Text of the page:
2nd Oct 2023

Russia and Germany welcome US missile move

Russia and Germany have welcomed a US decision not to build missile shield bases in Eastern Europe, but the move has caused bitterness in Poland and the Czech Republic.

Russian President Dmitry Medvedev said in a TV address that the US pull-back will help in upcoming talks on nuclear disarmament: "The statement made in Washington today shows that quite good conditions are evolving for such work."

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  • Russia's Dmitry Medvedev said the shift will help in nuclear disarmament talks (Photo:

Russia's ambassador to Nato, Dmitry Rogozin, described it in more colourful terms.

"It's like having a decomposing corpse in your flat and then the mortician comes and takes it away," he said in UK daily The Guardian. "This means we're getting rid of one of those niggling problems which prevented us from doing the real work."

German Chancellor Angela Merkel also reacted positively. "I see the decision today as a very hopeful signal that we can overcome the difficulties with Russia and develop a united front to counter the threat of Iran," she said.

US President Barack Obama earlier on Thursday (17 September) confirmed he will no longer build a missile silo in Poland and a radar in the Czech Republic, as agreed under George W. Bush.

The shift comes after US intelligence downgraded the coming missile threat from Iran from 2012 to between 2015 and 2020. The US will now deploy mobile anti-missile batteries which will tour Europe from 2015 onward.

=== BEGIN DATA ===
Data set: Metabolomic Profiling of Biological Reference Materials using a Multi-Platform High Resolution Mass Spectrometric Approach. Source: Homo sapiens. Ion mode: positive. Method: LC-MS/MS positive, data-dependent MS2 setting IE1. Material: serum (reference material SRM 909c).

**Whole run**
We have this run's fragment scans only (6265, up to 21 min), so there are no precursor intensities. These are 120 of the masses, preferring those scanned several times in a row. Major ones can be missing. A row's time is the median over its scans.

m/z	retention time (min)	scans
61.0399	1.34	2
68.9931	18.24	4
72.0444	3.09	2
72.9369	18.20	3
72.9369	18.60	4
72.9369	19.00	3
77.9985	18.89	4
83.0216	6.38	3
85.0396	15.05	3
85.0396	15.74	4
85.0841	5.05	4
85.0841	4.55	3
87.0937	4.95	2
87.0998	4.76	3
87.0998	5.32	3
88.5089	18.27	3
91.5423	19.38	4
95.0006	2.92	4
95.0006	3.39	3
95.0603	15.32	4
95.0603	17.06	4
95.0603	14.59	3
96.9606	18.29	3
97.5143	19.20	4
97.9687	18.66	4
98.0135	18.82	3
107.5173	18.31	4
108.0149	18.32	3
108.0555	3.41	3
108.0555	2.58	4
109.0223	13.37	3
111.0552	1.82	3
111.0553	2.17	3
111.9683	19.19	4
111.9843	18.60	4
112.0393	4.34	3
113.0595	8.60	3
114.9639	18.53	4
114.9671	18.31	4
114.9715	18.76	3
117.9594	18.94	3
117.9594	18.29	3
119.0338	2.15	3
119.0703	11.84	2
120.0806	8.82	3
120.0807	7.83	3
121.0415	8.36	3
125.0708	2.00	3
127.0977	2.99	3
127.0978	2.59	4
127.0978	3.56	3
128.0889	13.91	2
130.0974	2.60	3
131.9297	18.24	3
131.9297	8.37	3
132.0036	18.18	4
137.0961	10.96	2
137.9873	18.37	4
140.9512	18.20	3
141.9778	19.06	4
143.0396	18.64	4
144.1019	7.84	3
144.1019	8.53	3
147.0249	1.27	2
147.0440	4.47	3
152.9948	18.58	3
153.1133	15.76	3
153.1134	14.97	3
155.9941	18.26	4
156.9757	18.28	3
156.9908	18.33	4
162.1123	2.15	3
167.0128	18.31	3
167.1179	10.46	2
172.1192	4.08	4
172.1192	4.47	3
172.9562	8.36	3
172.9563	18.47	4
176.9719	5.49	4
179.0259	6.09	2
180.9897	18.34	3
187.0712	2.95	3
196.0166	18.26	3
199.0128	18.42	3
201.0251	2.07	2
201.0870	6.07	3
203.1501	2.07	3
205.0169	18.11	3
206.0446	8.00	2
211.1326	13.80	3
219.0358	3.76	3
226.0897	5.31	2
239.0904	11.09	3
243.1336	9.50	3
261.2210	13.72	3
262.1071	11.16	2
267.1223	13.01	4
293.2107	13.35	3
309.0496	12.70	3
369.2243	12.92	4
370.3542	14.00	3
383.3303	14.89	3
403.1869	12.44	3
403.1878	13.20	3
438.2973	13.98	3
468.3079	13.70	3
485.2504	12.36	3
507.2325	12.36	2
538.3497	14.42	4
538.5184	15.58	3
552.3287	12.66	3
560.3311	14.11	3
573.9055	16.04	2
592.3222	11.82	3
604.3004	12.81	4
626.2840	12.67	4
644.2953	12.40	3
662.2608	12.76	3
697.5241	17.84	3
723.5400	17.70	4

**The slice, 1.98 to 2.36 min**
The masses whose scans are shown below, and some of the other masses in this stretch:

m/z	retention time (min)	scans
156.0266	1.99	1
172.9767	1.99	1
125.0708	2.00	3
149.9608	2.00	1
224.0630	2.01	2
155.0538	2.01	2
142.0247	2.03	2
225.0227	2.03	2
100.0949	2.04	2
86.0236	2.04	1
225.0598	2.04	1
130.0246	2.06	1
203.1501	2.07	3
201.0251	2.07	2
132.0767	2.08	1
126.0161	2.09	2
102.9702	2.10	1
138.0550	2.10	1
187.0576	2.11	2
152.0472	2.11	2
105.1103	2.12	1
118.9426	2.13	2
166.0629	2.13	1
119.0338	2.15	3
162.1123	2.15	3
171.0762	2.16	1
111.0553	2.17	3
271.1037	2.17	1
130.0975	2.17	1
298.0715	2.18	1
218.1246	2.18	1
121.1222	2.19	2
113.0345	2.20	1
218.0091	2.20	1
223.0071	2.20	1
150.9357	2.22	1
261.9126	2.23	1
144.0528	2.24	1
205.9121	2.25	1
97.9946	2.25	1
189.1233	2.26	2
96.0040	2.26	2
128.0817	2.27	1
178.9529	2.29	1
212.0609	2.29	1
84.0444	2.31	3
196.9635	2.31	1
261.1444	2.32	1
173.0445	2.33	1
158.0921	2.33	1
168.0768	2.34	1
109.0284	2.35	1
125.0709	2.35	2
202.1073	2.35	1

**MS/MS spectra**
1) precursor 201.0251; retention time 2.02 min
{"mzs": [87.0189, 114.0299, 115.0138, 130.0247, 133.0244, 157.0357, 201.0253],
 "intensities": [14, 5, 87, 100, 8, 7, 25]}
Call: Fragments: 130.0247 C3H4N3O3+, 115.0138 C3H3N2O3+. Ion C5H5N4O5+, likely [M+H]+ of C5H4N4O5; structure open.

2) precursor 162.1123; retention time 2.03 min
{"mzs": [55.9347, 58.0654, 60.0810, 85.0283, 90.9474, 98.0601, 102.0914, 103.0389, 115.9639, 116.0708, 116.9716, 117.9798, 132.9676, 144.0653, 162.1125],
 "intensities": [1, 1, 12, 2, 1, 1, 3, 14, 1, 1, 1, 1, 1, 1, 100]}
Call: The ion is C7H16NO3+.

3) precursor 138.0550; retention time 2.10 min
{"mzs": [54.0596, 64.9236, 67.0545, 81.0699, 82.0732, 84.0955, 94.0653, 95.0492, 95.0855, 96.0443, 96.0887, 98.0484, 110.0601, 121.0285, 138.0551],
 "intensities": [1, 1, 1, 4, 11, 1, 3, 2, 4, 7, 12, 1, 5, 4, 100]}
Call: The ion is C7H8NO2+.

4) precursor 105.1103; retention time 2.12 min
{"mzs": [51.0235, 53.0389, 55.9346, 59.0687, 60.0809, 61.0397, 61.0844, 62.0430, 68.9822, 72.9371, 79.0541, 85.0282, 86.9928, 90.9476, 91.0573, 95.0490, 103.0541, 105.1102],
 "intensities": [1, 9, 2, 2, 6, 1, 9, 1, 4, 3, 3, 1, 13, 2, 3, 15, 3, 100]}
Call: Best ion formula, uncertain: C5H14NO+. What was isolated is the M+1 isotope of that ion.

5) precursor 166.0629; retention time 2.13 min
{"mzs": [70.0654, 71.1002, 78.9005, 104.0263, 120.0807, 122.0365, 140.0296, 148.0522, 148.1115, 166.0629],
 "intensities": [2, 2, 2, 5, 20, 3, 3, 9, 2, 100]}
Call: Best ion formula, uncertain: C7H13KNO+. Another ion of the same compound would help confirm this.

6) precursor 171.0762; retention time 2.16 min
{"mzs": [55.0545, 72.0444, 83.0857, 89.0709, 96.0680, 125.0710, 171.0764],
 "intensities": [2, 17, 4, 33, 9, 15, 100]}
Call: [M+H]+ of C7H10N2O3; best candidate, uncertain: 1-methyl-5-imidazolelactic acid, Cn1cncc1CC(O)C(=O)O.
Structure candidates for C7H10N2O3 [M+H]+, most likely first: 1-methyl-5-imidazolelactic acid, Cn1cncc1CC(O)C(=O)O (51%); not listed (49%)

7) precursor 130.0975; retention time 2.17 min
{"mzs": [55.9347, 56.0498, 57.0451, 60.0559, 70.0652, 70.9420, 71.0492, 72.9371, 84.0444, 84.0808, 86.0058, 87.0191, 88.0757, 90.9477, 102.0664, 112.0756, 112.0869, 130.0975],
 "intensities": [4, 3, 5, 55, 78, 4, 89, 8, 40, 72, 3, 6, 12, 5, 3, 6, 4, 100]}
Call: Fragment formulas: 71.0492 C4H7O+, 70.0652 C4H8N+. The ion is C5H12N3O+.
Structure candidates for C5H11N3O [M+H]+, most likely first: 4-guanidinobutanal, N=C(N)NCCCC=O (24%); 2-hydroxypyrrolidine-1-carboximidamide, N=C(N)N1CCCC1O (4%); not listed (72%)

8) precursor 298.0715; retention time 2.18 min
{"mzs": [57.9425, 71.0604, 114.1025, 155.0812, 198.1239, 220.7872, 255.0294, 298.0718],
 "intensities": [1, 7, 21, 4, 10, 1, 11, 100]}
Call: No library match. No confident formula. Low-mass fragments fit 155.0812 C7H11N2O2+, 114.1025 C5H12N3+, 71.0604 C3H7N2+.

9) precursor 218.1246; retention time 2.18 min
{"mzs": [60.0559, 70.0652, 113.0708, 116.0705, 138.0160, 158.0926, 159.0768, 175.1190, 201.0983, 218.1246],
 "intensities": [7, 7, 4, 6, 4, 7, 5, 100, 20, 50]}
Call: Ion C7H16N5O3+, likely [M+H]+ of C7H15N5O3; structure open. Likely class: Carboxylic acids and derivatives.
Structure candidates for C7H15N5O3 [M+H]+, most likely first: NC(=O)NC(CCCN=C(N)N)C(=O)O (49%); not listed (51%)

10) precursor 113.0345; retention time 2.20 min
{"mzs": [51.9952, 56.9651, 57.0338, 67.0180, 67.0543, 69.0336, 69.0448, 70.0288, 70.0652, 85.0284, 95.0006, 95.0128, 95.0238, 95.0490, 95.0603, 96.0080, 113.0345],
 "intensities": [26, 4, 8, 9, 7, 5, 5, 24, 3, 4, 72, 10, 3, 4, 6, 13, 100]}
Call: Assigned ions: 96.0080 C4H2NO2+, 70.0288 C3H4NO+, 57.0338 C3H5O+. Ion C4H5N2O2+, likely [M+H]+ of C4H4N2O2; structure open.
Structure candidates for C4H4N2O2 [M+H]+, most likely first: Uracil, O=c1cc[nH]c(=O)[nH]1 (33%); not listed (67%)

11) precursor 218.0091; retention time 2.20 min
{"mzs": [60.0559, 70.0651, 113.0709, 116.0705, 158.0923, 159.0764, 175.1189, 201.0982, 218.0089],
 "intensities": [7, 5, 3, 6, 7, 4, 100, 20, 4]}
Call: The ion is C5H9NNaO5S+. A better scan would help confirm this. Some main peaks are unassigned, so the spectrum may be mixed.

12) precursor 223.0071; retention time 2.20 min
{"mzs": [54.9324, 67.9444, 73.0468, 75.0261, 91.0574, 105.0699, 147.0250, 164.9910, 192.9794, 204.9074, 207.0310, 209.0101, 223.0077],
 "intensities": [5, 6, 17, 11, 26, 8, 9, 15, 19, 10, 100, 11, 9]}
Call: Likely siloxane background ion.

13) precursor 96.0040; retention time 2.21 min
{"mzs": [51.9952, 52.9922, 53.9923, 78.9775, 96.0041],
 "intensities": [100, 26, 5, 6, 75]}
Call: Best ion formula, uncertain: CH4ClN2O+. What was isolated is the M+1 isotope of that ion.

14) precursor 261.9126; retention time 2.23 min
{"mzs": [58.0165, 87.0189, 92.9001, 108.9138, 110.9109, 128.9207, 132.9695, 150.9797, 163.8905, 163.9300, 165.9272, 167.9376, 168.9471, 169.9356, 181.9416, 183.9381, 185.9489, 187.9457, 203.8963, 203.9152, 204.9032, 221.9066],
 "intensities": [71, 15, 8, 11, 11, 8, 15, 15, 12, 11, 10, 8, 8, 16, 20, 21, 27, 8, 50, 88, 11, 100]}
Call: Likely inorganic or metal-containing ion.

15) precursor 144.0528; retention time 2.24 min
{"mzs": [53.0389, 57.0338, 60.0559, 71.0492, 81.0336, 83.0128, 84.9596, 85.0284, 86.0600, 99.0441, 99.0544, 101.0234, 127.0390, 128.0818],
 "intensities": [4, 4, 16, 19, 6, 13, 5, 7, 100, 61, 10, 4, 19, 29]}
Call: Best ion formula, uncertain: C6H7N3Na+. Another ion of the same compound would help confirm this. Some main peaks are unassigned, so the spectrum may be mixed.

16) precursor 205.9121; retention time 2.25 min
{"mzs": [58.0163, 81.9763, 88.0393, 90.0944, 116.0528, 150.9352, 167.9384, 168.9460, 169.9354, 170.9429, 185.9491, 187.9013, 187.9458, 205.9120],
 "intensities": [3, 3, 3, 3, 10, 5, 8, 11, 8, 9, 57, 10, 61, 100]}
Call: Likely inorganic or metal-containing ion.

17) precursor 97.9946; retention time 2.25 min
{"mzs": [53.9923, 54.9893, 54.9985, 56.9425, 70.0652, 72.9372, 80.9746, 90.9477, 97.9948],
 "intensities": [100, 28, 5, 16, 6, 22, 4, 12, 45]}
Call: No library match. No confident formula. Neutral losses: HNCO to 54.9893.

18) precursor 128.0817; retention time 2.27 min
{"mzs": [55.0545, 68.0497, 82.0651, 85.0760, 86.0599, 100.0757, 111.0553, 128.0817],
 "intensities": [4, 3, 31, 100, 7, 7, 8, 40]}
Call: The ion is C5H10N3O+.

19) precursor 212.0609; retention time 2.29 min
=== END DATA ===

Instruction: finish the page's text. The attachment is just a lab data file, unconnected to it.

It will also install Patriot missiles in Poland, capable of shooting down small-scale rockets.

The roll-back has caused consternation in Poland and the Czech Republic, where the Bush-era plan was widely seen as offering extra US guarantees against potential Russian aggression.

President Obama's announcement came out on the 70th anniversary of Russia's invasion of Poland on 17 September 1939, with Polish foreign minister Radek Sikorski informing US secretary of state Hillary Clinton in a phone conversation of the "awkwardness of the timing."

It is the second recent instance of painful US-Polish diplomacy, after the White House declined to send a senior figure to Poland's commemoration of the 70th anniversary outbreak of World War II on 1 September.

"I can see what kind of policy the Obama administration is pursuing towards this part of Europe. The way we are being approached needs to change," former Polish president and anti-Communist icon Lech Walesa said, AFP reports.

"This is a very bad signal for Poland. The Russians will have a voice in the affairs of this part of Europe," former Polish defence minister Aleksander Szczyglo said.

Czech socialists welcomed the move, saying it will raise US prestige among the large proportion of ordinary people who had voiced opposition to the scheme.

But the recently ousted centre-right Czech prime minister, Mirek Topolanek, also read the move as a betrayal. "The Americans are not interested in this territory as they were before," he said on national radio. "It's bad news for the Czech Republic."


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